Jason Chilibeck (contributed photo).

Fresh ideas are needed on the Red Deer public school board, says Jason Chilibeck

He advocates for better use of community resources in the classroom

Jason Chilibeck thinks more fresh ideas and perspectives are needed on the Red Deer public school board.

If elected as a trustee, the local business and technology consultant said he would support opening classroom doors wider to the community, for example, so more professionals can come and talk to students about their various areas of expertise.

These discussions will help broaden students’ views of the world, and show youths the variety of jobs they can aspire to, said Chilibeck.

“Children are wonderful,” added the married father of two school-aged kids. “I wonder are we doing enough to give them a leg up? … How are we doing, in terms of the rest of Alberta or Canada?”

Since he believes fresh ideas are needed to breathe new life into any organization, Chilibeck is concerned about the length of time some incumbent trustees have been on the public school board.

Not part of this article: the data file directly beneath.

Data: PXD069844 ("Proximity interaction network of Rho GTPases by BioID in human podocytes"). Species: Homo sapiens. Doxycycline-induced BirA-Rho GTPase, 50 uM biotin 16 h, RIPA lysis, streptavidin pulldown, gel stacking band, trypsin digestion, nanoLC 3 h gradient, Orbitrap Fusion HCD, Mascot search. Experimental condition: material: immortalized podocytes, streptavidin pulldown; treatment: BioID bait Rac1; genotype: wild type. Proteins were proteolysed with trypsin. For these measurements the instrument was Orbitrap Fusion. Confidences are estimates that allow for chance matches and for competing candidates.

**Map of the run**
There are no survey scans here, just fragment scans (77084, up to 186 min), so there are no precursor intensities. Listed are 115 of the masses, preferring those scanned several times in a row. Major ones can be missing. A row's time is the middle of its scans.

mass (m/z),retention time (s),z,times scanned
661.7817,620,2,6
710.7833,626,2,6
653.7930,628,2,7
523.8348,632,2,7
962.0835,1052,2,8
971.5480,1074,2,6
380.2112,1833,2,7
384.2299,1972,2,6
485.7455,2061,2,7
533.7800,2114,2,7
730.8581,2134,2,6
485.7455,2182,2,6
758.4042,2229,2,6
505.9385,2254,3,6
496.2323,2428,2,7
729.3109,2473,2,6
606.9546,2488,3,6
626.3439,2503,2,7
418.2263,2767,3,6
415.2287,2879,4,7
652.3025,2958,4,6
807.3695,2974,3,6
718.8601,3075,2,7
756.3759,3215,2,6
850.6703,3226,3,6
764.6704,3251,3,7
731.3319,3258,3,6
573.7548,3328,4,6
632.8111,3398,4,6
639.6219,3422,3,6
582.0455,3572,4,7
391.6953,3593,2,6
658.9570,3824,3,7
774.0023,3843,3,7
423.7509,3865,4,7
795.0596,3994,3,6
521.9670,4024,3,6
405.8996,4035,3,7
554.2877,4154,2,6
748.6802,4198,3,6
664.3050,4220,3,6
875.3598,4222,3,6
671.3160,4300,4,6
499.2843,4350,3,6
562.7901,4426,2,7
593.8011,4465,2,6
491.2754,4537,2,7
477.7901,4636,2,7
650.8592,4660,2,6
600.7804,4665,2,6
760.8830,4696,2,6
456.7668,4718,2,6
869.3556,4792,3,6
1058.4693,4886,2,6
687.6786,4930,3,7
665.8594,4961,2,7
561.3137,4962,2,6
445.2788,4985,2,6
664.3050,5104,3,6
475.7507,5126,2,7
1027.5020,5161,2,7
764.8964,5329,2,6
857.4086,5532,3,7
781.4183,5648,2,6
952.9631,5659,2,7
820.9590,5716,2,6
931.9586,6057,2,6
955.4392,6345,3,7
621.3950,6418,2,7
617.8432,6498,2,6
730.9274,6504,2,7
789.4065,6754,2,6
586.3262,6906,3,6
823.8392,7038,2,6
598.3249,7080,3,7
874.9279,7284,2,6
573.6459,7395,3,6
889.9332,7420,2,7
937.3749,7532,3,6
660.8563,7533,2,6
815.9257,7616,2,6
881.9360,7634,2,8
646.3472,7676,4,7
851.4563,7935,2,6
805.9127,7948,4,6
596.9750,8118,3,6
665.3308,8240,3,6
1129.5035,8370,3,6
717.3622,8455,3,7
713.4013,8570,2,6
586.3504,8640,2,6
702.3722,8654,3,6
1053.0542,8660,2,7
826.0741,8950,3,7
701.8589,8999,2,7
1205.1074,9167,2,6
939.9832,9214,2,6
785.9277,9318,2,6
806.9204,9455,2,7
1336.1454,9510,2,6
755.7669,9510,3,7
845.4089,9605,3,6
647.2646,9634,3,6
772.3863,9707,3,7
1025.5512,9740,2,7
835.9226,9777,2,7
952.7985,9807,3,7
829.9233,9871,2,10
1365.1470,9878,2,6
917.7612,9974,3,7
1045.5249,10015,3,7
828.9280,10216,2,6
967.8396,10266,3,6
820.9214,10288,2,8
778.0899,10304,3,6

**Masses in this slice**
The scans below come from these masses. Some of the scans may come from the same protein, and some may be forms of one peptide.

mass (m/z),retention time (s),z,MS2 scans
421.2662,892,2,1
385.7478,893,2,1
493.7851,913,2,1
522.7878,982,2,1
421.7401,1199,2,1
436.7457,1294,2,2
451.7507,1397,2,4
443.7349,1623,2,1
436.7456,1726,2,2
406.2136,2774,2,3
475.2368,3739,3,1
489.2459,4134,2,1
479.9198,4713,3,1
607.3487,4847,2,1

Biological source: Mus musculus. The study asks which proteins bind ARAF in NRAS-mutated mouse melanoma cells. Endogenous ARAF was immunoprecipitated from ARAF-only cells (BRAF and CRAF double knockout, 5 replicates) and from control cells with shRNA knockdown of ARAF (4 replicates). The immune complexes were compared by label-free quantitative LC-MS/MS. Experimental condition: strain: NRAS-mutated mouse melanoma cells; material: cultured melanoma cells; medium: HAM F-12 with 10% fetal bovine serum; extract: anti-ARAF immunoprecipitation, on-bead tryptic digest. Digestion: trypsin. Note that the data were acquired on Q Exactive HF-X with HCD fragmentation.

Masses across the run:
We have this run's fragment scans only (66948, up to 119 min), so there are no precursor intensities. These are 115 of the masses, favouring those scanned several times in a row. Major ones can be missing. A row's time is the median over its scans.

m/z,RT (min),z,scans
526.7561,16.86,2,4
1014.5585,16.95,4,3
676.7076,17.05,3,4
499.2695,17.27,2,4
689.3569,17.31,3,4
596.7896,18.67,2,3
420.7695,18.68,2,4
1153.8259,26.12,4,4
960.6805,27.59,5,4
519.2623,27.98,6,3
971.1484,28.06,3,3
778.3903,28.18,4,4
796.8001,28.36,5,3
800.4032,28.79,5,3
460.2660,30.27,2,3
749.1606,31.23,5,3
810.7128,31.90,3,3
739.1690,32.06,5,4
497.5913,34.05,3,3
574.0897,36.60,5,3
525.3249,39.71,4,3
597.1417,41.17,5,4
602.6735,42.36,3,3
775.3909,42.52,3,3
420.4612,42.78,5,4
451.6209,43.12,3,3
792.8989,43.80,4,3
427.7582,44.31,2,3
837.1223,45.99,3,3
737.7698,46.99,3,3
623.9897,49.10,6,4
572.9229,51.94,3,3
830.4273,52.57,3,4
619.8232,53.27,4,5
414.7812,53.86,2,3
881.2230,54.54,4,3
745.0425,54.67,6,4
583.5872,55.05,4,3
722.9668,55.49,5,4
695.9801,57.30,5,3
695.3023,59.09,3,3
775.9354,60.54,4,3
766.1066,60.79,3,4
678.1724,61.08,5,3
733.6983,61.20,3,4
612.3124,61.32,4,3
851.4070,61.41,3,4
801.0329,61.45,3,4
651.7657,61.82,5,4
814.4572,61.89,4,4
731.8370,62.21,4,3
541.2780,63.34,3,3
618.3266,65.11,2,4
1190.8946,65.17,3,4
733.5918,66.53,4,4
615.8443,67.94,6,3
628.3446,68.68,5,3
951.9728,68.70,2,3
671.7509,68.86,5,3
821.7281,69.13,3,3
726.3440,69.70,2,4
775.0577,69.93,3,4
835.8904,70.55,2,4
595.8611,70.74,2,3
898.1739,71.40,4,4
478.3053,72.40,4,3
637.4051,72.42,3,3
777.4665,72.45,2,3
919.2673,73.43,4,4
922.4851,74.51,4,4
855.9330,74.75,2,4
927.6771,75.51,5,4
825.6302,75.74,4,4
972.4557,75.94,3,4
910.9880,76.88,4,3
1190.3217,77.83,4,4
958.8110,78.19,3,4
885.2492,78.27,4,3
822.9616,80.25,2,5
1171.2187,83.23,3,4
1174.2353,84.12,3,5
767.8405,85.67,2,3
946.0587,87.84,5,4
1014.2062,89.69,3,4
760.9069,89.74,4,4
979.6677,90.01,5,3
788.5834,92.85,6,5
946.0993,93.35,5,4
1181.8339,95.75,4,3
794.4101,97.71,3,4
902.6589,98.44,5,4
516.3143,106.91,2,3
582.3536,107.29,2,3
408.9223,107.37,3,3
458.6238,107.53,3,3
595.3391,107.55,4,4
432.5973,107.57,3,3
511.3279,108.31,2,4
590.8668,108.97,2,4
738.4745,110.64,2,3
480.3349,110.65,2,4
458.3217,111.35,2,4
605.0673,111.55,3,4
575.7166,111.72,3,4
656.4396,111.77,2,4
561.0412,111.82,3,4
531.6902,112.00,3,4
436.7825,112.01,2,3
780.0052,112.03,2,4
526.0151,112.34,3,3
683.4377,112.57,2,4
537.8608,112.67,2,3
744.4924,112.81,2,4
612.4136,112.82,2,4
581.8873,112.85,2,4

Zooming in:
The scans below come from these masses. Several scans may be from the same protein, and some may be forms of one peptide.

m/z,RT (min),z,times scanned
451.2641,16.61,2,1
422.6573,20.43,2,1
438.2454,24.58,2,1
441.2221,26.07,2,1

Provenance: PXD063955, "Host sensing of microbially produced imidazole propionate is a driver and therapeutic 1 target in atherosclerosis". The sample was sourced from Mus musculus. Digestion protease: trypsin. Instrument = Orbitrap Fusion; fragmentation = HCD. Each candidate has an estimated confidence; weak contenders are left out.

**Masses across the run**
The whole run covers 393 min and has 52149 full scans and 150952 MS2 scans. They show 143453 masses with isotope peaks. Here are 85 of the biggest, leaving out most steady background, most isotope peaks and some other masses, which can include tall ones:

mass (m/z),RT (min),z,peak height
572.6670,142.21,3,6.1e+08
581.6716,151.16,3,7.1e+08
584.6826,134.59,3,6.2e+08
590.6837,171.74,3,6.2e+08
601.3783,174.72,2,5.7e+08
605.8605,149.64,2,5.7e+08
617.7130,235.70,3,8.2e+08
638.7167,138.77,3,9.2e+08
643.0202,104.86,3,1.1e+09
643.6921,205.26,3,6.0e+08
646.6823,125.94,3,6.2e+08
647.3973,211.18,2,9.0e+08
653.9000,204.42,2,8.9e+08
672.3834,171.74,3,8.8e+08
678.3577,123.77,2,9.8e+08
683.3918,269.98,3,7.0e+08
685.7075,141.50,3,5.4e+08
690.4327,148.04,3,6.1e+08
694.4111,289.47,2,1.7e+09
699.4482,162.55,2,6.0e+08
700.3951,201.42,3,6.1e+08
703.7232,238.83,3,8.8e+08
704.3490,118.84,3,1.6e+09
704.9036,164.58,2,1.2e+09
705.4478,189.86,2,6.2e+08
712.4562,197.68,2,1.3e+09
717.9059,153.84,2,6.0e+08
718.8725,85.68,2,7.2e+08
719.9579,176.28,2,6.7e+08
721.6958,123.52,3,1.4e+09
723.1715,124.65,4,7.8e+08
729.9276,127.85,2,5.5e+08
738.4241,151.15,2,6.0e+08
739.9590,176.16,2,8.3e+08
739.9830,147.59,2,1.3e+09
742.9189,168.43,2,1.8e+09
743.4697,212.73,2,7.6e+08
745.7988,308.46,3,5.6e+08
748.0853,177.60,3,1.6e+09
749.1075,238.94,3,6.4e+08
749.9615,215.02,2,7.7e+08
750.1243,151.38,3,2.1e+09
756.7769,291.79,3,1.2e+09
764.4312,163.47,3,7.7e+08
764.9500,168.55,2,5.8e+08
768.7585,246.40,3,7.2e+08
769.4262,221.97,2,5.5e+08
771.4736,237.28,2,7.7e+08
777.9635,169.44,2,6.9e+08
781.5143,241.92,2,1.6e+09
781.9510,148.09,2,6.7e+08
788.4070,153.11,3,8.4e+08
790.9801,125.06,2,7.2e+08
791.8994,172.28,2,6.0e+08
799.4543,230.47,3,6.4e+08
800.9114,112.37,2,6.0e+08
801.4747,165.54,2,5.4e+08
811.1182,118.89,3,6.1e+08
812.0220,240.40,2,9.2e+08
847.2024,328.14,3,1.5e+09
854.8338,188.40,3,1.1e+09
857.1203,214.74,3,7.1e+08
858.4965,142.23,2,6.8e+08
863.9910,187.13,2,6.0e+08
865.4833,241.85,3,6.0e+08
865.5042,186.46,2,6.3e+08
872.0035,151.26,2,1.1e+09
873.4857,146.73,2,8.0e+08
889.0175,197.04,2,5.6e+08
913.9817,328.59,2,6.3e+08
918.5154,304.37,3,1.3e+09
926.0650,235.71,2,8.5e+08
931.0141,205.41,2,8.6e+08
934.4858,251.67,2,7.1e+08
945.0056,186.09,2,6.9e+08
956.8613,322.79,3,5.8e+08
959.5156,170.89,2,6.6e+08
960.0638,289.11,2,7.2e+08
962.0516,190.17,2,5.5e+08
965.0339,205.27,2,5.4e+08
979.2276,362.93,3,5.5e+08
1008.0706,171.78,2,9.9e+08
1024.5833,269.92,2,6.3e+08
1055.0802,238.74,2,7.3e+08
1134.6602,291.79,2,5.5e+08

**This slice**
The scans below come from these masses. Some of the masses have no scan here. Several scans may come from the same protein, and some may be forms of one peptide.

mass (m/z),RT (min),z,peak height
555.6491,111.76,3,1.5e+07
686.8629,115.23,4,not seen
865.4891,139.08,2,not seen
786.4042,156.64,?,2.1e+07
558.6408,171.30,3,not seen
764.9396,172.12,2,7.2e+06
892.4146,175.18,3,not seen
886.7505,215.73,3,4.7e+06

“A couple have been making it a political career … With that length of tenure, you wonder are they investigating or reviewing things the way they should?”

The past-president of Red Deer Pond Hockey was pleased term limits were recently set for board members of his community sports group to allow new people to contribute.

Chilibeck, who was raised in Yellowknife before moving to this city to attend Red Deer College in 1990, is amazed by the array of options available in Red Deer public schools, where his children attend Grade 8 and Grade 10. He wouldn’t mind seeing more emphasis on sports because he believes competition teaches important lessons, including confidence building.

Affirming his support for “a safe and caring school environment,” Chilibeck said gay-straight alliances in schools are needed to give all students a sense of belonging — even though these have stirred some parental concern.

As for issues that arise, he feels a transparent process needs to be laid out by the public school division, showing how it intends to deal with any concerns that are brought forward.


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